The last days of the month of November sound truly like “Vincentians:” they have a distinctly Vincentian character on the calendar, because the Vincentian Family dresses up for at least three well-known days.
- The first day is November 27. We celebrate with great joy and solemnity the feast of our Mother the Virgin Mary under the invocation of the Miraculous Medal. A celebration that has already become universal, a devotion totally embodied in the “sensus fidei” of the Christian people. The preceding days the people of God have been celebrating triduos and novenas of reflection, of prayer of homage to Miraculous Mary. In infinity of temples, chapels and parishes related to the Vincentian Family, these celebrations have been carried out, already habitual and very popular year after year.
- The second day refers to November 28. The Vincentian Family, with the whole Church, celebrates the life of the person graced with the apparitions of the Miraculous Virgin in the year 1830, in the chapel of the Motherhouse of the Daughters of Charity, on the Rue du Bac in Paris: Saint Catherine Labouré. A humble, generous and self-sacrificing Daughter of Charity who dedicated herself to serving the poorest. A Daughter of Charity who, for forty-five years, performed the quietest services in the hospice of Enghien, in the Rue de Reuilly, in Paris.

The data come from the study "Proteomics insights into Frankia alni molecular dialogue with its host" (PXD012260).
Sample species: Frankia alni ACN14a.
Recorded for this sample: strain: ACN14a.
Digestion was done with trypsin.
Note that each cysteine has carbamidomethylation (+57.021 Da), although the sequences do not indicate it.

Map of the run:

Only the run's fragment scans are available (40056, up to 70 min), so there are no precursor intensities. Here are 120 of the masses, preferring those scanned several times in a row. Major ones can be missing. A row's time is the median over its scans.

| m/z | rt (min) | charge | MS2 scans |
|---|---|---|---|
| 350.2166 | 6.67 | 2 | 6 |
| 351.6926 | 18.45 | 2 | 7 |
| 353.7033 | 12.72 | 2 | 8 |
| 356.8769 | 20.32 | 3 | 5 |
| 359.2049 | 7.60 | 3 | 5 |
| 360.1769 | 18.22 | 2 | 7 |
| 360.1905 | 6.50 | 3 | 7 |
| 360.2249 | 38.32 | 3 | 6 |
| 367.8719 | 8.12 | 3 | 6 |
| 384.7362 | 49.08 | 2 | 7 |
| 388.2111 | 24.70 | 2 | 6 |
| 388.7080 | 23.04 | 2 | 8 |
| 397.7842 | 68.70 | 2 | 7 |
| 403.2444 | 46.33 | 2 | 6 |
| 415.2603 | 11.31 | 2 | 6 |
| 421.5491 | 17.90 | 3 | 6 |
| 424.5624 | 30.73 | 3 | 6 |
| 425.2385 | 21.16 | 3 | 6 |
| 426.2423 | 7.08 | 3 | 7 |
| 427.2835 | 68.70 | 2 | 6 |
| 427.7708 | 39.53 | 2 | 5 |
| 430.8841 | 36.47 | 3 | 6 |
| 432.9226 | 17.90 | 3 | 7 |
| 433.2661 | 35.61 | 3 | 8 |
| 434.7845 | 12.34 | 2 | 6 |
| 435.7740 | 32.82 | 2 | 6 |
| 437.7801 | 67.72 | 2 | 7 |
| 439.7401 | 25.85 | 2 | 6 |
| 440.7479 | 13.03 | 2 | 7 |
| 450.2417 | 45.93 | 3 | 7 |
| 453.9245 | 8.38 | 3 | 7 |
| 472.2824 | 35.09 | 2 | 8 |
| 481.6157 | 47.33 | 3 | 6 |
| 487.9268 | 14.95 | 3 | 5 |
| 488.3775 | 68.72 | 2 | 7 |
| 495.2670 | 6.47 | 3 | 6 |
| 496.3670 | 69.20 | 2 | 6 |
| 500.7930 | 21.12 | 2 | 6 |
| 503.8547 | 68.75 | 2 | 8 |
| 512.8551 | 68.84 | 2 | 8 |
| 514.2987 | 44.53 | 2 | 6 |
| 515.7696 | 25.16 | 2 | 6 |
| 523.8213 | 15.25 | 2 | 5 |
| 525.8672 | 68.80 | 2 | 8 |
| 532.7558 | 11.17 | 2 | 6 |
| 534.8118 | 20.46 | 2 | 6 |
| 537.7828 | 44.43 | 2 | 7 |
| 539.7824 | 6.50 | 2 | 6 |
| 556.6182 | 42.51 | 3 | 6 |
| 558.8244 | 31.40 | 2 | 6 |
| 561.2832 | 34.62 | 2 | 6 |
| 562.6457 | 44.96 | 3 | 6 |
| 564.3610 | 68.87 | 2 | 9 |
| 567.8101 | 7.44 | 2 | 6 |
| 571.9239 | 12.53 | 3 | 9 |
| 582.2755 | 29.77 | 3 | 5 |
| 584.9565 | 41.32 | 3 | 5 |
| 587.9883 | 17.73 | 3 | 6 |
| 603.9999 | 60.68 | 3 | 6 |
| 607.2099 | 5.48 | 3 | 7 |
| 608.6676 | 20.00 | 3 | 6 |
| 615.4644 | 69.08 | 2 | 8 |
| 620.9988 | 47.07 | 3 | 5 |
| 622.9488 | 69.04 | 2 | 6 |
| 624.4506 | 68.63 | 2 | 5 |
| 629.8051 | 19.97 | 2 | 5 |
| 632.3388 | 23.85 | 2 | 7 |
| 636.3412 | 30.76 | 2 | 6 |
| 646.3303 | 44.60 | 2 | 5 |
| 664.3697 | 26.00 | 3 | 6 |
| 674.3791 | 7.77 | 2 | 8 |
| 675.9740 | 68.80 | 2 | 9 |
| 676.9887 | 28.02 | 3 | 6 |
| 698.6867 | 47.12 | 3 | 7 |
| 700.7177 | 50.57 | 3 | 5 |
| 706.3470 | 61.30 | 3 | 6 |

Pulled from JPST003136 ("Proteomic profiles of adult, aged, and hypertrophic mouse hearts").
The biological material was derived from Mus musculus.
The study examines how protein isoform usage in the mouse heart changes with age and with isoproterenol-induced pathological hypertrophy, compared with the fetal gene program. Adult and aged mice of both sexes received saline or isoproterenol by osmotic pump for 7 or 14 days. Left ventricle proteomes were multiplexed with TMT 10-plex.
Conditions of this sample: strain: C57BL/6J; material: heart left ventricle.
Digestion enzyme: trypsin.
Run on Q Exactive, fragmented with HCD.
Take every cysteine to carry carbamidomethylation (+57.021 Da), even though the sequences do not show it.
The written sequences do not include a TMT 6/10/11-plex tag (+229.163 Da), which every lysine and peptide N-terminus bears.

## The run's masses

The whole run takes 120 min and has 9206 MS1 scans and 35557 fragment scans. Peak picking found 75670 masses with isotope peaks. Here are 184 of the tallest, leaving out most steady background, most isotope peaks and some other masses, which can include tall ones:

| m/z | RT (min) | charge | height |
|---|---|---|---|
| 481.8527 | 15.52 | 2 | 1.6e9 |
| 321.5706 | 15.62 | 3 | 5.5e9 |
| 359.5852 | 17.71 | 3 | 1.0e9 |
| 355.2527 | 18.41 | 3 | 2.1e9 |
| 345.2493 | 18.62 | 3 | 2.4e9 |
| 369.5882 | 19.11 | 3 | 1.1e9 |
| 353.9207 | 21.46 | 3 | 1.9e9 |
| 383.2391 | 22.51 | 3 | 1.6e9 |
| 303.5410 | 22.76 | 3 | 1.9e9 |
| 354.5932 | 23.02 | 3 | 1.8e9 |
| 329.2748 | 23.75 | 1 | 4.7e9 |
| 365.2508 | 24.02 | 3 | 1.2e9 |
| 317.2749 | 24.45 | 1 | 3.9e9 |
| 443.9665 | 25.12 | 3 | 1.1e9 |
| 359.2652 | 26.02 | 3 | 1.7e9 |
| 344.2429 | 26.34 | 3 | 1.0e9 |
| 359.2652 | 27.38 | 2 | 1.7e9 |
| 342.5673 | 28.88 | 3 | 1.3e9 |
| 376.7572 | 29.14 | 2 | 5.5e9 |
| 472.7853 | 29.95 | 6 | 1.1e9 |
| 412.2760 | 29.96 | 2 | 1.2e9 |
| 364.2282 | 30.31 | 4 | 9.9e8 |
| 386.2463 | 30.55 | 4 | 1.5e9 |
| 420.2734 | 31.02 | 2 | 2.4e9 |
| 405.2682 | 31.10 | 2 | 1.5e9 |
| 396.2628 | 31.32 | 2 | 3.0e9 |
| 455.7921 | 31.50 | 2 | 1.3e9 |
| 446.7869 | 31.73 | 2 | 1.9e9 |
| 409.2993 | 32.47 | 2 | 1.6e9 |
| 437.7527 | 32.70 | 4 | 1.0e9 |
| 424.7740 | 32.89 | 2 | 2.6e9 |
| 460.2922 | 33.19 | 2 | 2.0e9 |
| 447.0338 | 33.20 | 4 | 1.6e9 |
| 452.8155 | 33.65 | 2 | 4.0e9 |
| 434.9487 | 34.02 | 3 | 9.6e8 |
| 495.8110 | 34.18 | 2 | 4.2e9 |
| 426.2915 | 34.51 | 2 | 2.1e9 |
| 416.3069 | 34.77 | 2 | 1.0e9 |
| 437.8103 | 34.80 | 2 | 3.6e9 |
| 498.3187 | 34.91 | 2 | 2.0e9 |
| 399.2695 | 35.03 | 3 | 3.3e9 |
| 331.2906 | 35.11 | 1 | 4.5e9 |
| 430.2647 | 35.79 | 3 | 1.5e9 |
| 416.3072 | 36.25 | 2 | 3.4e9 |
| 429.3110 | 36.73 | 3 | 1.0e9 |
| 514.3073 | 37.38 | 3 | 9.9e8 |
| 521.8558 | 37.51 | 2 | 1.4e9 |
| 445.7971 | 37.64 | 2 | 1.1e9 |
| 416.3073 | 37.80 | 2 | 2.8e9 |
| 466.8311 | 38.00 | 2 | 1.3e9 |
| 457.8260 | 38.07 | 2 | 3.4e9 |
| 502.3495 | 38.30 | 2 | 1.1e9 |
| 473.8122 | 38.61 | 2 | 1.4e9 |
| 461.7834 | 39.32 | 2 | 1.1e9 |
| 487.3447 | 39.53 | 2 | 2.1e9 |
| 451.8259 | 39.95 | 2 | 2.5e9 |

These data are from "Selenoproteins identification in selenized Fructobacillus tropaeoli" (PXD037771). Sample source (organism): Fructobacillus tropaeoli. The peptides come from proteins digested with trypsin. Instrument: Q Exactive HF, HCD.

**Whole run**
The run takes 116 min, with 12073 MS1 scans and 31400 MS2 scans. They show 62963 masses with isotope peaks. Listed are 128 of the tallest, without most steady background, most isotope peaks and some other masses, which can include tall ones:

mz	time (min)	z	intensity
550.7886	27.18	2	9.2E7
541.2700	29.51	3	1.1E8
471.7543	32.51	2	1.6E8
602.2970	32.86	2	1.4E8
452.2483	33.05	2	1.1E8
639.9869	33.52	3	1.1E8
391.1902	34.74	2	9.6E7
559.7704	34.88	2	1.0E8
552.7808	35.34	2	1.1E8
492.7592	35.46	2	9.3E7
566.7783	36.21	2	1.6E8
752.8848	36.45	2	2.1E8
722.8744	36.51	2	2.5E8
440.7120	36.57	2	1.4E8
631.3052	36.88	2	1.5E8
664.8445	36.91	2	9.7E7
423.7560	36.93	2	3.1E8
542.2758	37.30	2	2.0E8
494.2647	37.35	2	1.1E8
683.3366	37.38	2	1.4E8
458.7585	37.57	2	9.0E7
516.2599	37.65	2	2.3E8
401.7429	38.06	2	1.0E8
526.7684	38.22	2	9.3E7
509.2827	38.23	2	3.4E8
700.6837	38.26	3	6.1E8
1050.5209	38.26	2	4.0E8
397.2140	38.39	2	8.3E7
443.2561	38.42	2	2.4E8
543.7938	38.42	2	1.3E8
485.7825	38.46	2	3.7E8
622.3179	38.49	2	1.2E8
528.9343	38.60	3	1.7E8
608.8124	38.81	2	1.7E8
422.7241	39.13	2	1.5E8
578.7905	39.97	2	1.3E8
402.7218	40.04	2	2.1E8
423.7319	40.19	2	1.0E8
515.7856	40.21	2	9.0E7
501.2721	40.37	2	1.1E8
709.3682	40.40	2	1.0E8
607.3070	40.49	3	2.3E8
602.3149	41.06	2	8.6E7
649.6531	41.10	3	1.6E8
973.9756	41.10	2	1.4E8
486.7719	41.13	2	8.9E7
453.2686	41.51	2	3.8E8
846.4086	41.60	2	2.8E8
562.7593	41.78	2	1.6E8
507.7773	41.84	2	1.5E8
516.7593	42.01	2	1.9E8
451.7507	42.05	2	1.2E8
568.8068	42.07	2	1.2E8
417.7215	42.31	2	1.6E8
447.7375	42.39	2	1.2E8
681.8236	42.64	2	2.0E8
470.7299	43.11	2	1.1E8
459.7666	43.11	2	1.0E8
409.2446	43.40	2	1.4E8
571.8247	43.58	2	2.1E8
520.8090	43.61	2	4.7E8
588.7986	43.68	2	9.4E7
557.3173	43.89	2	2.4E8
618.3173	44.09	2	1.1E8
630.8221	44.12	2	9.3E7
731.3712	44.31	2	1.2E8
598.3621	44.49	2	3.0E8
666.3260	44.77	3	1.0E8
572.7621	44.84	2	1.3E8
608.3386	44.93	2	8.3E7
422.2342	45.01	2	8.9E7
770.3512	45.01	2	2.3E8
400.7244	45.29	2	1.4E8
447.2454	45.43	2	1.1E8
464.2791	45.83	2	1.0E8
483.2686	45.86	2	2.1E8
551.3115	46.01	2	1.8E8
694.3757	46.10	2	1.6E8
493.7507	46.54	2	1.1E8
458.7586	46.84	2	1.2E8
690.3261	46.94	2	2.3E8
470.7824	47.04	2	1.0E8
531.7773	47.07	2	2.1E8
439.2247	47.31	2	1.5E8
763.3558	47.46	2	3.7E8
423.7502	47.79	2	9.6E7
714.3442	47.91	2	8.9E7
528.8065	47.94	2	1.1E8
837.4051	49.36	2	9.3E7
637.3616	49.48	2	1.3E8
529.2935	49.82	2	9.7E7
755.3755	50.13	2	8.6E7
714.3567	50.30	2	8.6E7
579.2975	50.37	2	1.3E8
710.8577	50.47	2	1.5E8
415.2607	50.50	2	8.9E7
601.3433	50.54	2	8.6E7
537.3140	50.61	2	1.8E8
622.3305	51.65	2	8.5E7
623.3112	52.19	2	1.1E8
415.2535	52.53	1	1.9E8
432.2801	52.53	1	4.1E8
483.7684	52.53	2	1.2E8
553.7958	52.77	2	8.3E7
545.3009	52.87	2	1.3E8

- And the third day, November 29, marks a date of undoubted historical importance: the founding of the Company of the Daughters of Charity. A Society of Apostolic Life founded in France in the 17th century by Saint Vincent de Paul and Saint Louise de Marillac. Around the year 1630, Vincent de Paul entrusted Louise de Marillac with the care of the first Sisters who worked in the different Charities, but it was November 29, 1633, when they gathered around Louise de Marillac, to live their ideal under her direction and in fraternal communion. Vincent de Paul, speaking of the founding of the Company, exclaimed: “Who would have thought that there would be Daughters of Charity?… I did not think about it… God thought it for you.”
Author: Celestino Fernández, C.M.